(CNSNews.com) -- A report released last week by the Pew Charitable Trusts found that nearly 7 out of 10 Americans (69 percent) view non-mortgage debt as a “necessity in their lives” -- albeit an unwanted one.
According to the authors of the report, “these findings suggest an uneasy comfort with debt -- a sense that it is needed and possibly even advantageous -- but is still not desired.”
“One of the biggest shifts in American families’ balance sheets over the past 30 years has been the growing use of credit and households’ subsequent indebtedness,” Pew reports, noting that “this rise in debt has not corresponded to a similar increase in household income.”
“Even middle-wealth households held over $7,000 more debt, on average, in 2013 than in 2001 and previous years,” according to the report.
Only 1 in 5 Americans said that “no amount of debt is worth it, regardless of opportunities it might offer,” while 68 percent said that loans and credit cards allowed them “to make purchases or investments that their income and savings alone could not support.”
The report indicates that most Americans demonstrate a distinct difference between the way they view debt in their own lives and in the lives of others, with 79 percent agreeing that others “use debt irresponsibly.”
Only 20 percent of Americans are free from any form of debt. The most common variety is mortgage debt (44 percent), followed by unpaid credit card balances (39 percent), car loans (37 percent), and student loans (21 percent).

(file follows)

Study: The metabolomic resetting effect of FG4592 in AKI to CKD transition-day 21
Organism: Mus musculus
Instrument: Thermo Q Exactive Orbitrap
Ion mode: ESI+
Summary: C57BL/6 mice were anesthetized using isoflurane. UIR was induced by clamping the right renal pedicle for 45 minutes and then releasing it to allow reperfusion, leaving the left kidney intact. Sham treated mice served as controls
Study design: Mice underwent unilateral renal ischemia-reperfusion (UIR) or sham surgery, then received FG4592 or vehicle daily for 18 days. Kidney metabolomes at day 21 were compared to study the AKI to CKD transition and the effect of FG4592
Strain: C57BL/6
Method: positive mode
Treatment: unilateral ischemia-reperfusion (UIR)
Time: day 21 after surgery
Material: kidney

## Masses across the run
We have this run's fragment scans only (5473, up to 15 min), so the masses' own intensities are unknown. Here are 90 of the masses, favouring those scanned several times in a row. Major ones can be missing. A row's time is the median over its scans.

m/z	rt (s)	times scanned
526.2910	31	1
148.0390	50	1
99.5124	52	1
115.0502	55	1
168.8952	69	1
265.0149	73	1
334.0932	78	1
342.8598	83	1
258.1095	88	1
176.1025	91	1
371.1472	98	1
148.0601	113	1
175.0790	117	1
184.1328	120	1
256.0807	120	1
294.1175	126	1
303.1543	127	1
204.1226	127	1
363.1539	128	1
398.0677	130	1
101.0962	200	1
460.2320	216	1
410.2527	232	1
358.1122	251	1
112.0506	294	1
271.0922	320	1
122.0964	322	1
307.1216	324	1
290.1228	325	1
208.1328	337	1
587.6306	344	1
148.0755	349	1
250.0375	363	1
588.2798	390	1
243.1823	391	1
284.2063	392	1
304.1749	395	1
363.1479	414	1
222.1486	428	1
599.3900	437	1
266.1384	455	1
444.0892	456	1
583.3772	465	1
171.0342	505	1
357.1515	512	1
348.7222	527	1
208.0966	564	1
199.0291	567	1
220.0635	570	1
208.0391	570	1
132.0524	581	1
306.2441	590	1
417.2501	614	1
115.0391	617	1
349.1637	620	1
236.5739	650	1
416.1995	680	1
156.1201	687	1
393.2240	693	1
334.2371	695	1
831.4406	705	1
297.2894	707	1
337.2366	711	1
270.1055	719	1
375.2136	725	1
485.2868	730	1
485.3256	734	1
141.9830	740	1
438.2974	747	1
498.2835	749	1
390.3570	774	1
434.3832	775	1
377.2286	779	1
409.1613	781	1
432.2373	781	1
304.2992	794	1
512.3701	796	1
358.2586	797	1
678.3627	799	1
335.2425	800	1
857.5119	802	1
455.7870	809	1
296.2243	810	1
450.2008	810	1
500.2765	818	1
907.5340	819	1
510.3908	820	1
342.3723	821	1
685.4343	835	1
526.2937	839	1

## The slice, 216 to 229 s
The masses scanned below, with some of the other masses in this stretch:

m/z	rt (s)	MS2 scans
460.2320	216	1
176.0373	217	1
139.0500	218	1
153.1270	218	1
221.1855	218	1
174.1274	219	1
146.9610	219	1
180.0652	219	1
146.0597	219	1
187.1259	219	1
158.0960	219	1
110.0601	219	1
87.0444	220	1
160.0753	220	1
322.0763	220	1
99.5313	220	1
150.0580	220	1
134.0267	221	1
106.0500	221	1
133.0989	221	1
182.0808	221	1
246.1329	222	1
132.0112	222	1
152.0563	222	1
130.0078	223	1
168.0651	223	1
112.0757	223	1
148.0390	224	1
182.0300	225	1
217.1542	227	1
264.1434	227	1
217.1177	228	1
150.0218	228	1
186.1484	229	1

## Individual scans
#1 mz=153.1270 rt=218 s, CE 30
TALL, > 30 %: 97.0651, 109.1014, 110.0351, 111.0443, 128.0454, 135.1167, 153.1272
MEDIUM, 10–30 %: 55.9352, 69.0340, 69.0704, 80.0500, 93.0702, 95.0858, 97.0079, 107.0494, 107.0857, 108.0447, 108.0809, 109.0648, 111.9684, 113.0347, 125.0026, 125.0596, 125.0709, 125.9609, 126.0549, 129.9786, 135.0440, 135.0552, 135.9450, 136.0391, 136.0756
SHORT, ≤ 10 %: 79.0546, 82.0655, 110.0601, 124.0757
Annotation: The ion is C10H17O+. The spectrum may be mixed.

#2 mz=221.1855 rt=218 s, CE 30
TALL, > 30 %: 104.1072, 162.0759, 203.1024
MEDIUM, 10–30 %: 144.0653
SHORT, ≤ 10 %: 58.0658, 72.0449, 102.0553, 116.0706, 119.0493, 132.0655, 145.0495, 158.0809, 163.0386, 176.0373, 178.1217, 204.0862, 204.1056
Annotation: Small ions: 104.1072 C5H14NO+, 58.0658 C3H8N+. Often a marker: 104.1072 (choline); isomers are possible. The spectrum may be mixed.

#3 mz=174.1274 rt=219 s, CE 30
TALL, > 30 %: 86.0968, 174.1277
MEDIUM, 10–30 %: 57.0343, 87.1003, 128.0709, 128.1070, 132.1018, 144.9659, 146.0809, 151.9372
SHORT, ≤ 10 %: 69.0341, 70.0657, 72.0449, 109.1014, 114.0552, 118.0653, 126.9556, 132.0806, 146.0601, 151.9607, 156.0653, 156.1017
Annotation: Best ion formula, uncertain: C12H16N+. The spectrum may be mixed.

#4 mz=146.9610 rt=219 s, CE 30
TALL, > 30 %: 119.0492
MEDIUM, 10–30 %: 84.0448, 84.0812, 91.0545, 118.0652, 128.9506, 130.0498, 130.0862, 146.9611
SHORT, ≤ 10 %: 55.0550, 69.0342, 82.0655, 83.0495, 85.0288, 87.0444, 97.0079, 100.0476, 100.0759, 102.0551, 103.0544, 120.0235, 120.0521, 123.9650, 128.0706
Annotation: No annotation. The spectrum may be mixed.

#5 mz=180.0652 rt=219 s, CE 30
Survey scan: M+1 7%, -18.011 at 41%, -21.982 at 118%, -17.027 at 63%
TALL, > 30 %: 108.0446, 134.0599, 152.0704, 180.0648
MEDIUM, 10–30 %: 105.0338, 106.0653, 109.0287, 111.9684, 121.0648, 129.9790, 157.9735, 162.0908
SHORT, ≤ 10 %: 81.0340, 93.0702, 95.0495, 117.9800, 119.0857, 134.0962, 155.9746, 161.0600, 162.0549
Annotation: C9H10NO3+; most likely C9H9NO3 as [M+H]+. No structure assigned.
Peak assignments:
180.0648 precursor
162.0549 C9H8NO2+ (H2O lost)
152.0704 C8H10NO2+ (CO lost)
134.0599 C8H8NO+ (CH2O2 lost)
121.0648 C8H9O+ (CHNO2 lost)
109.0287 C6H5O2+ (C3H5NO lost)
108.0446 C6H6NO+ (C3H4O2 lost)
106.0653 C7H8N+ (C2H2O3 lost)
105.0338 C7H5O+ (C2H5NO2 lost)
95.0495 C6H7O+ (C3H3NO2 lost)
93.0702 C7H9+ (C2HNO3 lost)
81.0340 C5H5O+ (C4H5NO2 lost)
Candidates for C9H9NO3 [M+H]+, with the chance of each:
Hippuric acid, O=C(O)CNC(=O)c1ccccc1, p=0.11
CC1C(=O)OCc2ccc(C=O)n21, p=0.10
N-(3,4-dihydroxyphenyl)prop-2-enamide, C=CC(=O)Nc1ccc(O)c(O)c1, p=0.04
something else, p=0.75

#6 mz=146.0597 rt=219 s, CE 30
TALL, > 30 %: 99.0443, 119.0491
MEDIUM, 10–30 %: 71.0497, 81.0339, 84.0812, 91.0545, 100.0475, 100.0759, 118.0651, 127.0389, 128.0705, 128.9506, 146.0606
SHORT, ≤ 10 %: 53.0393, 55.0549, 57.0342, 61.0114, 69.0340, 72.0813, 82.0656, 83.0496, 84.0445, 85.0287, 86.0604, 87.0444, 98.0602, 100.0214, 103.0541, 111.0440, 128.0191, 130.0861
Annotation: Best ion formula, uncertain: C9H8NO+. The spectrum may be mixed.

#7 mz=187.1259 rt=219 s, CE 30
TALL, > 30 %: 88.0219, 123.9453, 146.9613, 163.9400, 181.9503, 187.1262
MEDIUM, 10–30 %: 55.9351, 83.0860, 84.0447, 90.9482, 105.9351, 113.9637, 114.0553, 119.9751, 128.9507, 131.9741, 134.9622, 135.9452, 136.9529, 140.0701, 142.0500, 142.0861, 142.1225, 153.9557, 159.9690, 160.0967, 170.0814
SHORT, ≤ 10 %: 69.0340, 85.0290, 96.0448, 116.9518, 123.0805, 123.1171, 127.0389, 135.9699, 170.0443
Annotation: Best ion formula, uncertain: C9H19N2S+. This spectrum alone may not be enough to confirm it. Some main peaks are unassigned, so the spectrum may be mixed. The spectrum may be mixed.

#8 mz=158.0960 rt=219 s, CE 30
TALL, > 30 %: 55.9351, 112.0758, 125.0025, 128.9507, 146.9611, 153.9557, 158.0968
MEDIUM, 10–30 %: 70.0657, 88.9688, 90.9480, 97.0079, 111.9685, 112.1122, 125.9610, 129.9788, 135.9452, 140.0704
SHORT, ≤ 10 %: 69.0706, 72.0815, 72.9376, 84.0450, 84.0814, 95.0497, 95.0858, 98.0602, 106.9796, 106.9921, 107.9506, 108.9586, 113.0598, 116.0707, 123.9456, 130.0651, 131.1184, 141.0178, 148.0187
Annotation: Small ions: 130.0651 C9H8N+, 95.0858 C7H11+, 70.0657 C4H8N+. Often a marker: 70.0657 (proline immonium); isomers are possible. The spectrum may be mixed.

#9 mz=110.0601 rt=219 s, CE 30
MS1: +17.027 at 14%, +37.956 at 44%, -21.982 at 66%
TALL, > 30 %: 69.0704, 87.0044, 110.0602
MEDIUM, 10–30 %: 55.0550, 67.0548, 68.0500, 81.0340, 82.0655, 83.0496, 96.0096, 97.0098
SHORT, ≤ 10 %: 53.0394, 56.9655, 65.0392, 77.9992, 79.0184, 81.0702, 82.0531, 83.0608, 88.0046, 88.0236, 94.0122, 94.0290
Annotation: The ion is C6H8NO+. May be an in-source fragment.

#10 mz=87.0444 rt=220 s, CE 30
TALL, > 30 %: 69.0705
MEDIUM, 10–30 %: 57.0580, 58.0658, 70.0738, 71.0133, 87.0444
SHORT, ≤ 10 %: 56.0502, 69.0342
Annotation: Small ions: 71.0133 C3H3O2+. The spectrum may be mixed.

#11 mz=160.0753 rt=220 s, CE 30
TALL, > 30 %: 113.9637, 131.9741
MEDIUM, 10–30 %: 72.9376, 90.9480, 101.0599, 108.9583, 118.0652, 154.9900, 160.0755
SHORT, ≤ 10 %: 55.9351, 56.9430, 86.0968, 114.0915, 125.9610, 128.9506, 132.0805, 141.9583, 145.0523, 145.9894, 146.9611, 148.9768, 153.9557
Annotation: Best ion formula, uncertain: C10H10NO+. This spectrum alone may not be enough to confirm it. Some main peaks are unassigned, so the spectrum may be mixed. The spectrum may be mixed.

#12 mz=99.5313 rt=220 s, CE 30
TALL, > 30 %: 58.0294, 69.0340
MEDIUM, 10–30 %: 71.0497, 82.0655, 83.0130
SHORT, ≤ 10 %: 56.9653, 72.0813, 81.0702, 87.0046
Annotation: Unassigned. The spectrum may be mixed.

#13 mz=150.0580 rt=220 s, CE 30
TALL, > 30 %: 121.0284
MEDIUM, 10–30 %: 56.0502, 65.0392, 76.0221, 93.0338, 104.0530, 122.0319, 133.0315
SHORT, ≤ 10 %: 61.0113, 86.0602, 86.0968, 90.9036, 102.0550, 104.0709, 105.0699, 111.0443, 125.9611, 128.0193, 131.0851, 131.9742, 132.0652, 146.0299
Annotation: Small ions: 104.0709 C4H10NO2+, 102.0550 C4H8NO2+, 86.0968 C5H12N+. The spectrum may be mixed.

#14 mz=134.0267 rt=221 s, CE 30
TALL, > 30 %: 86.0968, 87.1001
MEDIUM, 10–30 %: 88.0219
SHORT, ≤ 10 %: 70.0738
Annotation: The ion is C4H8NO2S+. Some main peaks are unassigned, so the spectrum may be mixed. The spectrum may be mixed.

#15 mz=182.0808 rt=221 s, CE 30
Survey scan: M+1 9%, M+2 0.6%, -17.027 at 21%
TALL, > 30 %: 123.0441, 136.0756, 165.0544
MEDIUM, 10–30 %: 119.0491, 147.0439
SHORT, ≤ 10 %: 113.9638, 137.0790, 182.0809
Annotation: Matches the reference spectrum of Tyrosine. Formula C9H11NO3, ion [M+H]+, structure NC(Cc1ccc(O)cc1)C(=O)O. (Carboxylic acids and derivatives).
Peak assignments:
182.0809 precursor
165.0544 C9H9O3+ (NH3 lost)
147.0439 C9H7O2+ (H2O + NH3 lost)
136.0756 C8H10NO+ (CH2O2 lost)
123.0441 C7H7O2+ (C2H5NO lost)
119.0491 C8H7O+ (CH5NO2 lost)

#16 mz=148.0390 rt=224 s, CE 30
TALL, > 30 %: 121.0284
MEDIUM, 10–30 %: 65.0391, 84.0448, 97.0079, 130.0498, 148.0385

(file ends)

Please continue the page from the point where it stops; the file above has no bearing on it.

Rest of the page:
However, the type and the amount of debt are greatly influenced by age and state in life. Nearly 9 out of 10 Gen-Xers - Americans born between 1965 and 1980 - hold some form of debt, with 56 percent of them owing money on a mortgage.
Forty-one percent of millennials (those born between 1981 and 1997) are starting their working lives with unpaid student loans.
Even many older Americans still have unpaid debt. Among those born between 1928 and 1945, 90 percent report being retired, and yet 56 percent of these retirees hold some form of debt.
According to the report, “because most older Americans are not eliminating debt before retirement, they may be at greater risk of financial insecurity in their golden years.”
The relationship between debt and financial security also depends on age. “For older Americans, lower levels of debt indicate greater financial security, especially because they are most likely to be living on a fixed income,” the report noted.
However, among Americans of working age, those “with higher incomes and net worth have more debt but also healthier balance sheets overall.” The study’s authors attribute this to affluent Americans having “greater access to sustainable forms of credit.”
The report, which was released on July 29, uses data from The Pew Charitable Trusts’ Survey of American Family Finances, which was collected in November and December 2014, and from the Federal Reserve’s 1989-2013 Survey of Consumer Finances.